loose by up to a factor of K, but aside from that is near optimal. The
algorithm is fairly easy to implement, and the authors empirically
evaluate it on a preference elicitation task based on MovieLens data. They
compare their algorithm (OASM) to an adaptive greedy baseline (with
knowledge of the true distribution over world states), to a nonadaptive
baseline, and to an adaptive greedy baseline run on a productdistribution
of states which approximates the empirical distribution. They show that
for this application, the productdistribution assumption is not terrible
when comparing to adaptive greedy baseline, and that OASM approaches the
performance of the former (beating the deterministic baseline after a few
thousand episodes).
Other comments:
There are a few places
where you are missing the second argument to f, such as the last instance
in equation 14.
Perhaps you can take advantage of the bounds on
approximate implementations of the adaptive greedy algorithm in [3] to
refine your analysis?
How about nonbinary state spaces? It seems
like your analysis should generalize without too much
trouble. Q2: Please summarize your review in 12
sentences
I like this paper. It has nice algorithmic
contributions resulting in a simple, practical algorithm with nice
theoretical bounds. It is well written overall, though I would like to see
some more intuition about the bound in Theorem 1. Submitted
by Assigned_Reviewer_7
Q1: Comments to author(s).
First provide a summary of the paper, and then address the following
criteria: Quality, clarity, originality and significance. (For detailed
reviewing guidelines, see
http://nips.cc/PaperInformation/ReviewerInstructions)
This paper addresses the problem of maximizing an
adaptive submodular function in a bandit setting where the probability
distribution of the states is unknown. The authors show that the
accumulative regret bound increases logarithmically with time.
The
paper is well written. However, it can be improved. For instance no
intuition (or very little) is given for OASM. The explanation of the proof
can also be improved. For instance, a road map can be provided before
authors directly jump into details.
Pros:
This is the
first regret bound for adaptive submodular maximization. I believe the
contribution is significant.
Cons:
The results are based
on two simplified assumptions. First the states assumed to be binary which
is not generally true. Second the joint probability distribution assumed
to be independent.
Q2: Please summarize your
review in 12 sentences
I think this is a nice paper and should be accepted.
Q1:Author
rebuttal: Please respond to any concerns raised in the reviews. There are
no constraints on how you want to argue your case, except for the fact
that your text should be limited to a maximum of 6000 characters. Note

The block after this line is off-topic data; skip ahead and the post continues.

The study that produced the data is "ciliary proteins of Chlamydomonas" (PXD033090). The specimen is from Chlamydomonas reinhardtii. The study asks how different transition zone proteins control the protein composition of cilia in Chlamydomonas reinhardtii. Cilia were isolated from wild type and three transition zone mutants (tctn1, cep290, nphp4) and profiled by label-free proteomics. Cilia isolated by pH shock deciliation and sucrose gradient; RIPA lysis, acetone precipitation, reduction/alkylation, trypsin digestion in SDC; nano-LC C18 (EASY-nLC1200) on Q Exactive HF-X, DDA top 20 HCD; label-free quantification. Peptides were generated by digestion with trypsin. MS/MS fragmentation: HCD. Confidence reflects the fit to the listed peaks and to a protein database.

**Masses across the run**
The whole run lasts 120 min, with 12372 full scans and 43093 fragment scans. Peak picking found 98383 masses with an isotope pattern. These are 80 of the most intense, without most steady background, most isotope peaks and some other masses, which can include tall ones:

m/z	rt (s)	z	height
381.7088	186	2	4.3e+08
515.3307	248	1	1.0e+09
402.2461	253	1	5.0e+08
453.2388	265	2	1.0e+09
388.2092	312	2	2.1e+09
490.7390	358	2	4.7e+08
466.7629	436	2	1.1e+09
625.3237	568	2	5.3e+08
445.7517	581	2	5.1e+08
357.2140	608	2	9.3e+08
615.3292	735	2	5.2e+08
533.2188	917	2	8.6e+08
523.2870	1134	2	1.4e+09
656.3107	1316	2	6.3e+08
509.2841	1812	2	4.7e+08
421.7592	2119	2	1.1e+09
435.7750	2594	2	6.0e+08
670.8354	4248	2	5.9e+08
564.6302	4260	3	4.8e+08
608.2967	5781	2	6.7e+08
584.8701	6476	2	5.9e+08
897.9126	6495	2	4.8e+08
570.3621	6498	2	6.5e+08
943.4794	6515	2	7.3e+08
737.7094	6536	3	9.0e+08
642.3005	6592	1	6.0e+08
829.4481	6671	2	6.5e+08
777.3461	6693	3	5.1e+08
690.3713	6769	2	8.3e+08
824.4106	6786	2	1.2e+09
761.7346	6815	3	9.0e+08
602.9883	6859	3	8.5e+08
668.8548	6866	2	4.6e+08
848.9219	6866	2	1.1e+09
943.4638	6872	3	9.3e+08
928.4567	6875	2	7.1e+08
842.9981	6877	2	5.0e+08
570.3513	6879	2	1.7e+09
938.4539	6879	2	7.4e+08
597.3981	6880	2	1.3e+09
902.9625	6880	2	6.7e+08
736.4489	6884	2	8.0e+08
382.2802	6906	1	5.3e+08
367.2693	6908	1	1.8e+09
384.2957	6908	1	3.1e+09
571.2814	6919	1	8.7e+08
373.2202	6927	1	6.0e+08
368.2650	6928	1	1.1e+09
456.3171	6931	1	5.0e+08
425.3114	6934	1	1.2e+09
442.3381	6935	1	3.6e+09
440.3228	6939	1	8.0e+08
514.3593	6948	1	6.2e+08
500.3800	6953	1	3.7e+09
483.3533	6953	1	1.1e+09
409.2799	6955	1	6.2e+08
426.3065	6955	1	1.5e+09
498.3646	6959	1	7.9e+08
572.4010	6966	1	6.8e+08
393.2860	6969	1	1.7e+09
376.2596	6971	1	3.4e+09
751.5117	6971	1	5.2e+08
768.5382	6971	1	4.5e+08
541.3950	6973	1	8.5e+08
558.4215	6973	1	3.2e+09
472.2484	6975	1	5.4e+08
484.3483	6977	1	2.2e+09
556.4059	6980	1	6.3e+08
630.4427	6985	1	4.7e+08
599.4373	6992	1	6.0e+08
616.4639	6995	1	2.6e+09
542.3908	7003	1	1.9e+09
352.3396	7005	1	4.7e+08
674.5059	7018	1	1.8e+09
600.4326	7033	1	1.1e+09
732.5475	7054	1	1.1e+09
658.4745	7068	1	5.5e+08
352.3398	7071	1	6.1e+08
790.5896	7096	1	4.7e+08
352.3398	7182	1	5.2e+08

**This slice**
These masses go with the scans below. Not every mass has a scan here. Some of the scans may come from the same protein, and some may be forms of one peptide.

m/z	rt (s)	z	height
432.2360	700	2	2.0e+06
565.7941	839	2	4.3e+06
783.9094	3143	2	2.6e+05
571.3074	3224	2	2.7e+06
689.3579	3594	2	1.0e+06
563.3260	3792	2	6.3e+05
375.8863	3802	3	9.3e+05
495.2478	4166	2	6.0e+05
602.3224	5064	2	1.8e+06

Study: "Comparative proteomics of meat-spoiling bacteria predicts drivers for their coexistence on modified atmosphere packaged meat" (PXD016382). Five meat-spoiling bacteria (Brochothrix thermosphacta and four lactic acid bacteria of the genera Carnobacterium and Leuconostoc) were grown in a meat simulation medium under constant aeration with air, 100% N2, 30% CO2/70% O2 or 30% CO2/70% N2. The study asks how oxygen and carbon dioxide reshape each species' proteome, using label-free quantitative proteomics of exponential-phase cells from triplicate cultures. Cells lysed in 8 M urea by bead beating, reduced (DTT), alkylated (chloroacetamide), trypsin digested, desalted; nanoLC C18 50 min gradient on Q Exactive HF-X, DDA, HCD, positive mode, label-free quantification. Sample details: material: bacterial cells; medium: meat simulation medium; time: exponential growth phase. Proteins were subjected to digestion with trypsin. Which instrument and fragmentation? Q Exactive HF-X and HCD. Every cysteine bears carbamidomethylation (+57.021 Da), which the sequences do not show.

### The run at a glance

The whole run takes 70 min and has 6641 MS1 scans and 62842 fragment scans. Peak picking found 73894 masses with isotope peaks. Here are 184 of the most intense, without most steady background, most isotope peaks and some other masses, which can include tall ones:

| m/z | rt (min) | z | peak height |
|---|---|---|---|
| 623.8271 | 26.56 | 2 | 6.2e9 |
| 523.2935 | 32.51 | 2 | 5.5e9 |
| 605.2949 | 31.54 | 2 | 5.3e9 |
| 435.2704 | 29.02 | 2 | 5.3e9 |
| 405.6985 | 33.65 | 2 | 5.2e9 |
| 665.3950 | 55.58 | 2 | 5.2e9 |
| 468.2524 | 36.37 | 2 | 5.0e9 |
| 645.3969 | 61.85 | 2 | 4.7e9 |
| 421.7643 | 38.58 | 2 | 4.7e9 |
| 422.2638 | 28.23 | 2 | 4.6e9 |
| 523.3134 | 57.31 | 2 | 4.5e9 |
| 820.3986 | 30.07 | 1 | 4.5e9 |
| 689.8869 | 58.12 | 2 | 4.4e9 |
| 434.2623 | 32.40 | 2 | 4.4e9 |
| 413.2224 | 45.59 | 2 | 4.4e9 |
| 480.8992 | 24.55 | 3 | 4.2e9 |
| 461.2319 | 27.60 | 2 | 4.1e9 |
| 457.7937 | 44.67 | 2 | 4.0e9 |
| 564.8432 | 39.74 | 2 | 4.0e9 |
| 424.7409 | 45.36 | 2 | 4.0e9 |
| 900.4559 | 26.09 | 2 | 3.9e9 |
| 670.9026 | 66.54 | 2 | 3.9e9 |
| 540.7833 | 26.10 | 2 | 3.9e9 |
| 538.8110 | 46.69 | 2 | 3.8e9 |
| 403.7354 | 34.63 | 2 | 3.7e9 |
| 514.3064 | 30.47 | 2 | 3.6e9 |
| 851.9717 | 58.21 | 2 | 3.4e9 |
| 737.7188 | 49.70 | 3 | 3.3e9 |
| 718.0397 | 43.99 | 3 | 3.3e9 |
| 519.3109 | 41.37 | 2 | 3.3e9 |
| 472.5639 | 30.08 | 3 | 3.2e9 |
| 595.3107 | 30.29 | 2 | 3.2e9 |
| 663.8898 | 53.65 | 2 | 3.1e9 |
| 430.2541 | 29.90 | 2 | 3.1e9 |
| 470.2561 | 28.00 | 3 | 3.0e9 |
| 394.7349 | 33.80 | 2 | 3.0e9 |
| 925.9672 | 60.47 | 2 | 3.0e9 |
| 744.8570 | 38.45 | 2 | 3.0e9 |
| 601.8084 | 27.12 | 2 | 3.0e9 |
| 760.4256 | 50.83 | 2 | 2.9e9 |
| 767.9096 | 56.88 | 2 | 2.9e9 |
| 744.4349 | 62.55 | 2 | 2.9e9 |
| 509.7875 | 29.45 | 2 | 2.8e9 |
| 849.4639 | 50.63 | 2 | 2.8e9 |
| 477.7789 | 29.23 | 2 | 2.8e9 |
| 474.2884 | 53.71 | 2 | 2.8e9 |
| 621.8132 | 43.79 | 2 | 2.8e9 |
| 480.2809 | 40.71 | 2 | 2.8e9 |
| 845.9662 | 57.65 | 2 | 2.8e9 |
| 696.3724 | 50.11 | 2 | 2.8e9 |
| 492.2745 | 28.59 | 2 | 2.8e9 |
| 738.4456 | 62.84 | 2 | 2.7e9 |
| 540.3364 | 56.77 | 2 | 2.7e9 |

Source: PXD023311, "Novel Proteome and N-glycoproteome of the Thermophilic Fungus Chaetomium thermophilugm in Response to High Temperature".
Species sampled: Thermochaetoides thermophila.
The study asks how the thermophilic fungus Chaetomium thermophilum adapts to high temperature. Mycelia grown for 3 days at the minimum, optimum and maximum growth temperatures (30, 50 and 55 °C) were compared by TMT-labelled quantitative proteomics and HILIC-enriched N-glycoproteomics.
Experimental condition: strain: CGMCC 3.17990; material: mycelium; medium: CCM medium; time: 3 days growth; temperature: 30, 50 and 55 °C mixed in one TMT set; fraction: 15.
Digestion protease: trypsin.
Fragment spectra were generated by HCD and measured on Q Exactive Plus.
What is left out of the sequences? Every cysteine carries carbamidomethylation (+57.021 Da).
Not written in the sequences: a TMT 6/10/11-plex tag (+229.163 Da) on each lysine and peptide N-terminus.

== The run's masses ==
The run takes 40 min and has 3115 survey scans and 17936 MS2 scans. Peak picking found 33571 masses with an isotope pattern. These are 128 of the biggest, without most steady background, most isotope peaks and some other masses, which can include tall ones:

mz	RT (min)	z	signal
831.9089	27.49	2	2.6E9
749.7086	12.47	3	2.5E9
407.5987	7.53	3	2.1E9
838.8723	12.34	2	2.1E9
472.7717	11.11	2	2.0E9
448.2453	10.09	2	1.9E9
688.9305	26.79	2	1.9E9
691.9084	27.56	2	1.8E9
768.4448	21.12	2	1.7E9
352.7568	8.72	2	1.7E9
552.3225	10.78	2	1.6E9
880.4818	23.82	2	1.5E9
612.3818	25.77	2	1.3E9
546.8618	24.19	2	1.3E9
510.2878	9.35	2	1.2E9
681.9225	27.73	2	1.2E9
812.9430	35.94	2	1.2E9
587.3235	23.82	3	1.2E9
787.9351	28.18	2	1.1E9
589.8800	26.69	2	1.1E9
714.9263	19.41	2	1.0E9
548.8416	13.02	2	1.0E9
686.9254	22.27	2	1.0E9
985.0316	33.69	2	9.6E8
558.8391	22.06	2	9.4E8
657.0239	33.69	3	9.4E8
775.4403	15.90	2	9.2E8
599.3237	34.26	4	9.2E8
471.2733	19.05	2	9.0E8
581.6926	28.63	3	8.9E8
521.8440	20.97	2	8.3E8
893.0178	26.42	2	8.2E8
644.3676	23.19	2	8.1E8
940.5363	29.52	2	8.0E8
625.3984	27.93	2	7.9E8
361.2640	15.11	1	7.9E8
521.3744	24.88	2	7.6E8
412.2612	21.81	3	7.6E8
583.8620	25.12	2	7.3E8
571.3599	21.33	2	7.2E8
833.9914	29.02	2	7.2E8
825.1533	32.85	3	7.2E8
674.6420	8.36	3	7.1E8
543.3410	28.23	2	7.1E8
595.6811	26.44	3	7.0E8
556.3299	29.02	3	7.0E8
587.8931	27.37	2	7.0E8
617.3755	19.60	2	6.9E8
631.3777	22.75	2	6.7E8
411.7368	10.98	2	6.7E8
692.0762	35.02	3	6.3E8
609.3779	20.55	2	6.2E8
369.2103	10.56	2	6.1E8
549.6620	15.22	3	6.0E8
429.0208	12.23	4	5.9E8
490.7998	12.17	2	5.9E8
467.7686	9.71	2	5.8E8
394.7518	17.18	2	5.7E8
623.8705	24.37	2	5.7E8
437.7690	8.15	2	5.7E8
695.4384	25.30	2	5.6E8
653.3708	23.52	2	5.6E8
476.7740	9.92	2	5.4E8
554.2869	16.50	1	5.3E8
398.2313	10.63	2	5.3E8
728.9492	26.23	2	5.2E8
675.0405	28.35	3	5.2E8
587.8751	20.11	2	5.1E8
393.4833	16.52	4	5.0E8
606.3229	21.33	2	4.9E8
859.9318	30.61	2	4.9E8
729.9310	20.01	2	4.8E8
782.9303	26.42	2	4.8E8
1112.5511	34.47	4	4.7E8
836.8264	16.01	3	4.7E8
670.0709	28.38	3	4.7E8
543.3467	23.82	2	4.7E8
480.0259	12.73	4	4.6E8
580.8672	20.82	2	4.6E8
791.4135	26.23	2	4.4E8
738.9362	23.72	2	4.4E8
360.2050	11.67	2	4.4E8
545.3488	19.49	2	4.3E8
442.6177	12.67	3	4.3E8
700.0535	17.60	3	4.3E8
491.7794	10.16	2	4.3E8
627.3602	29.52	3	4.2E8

however that reviewers and area chairs are very busy and may not read long
vague rebuttals. It is in your own interest to be concise and to the
point.
We thank all three reviewers for insightful feedback.
We appreciate that all of you found the paper worthy of an accept
recommendation with comments on how the paper is wellwritten, the
proposed method is practical, and its analysis is elegant.
Clarity
of presentation ***********************
We agree that the
current version of the paper is sometimes too dense. In the next version
of the paper, we will move the proof of the main theorem into the appendix
and substitute it in the paper for a short sketch. The remaining space
will be used to 1) explain the connection that we make between MABs and
adaptive submodular maximization, 2) better motivate Algorithm OASM, 3)
discuss problemspecific constants from Theorem 1 in detail, and 4) better
describe our experimental setup.
Nonbinary observations
***********************
Our approach and analysis can be
extended to both 1) categorical item states and 2) the problems where the
marginal contribution of choosing an item in any state is nonzero. We
will note on these extensions in the next version of the paper.
Reviewer 4 **********
We regret that our experimental
setup is not clear. The setup is as follows. In episode t, we elicit
preferences of a randomly chosen user from our dataset, which corresponds
to asking K yesorno movie genre questions. The preference elicitation
policy in episode t is learned from interactions with the past t  1
users, through the probabilities of answers to our questions. We make the
following independence assumption. The probability that the user answers
"yes" to the kth question in episode t is independent of the user's past
k  1 questions and answers in that episode. This is equivalent to
assuming that the profile of the user, answers to all questions, is a
binary vector of length L, whose each entry is drawn iid from a Bernoulli
distribution of an unknown mean before the episode starts. The profile
does not change as the user answers questions. These clarifications will
be included in the next version of the paper.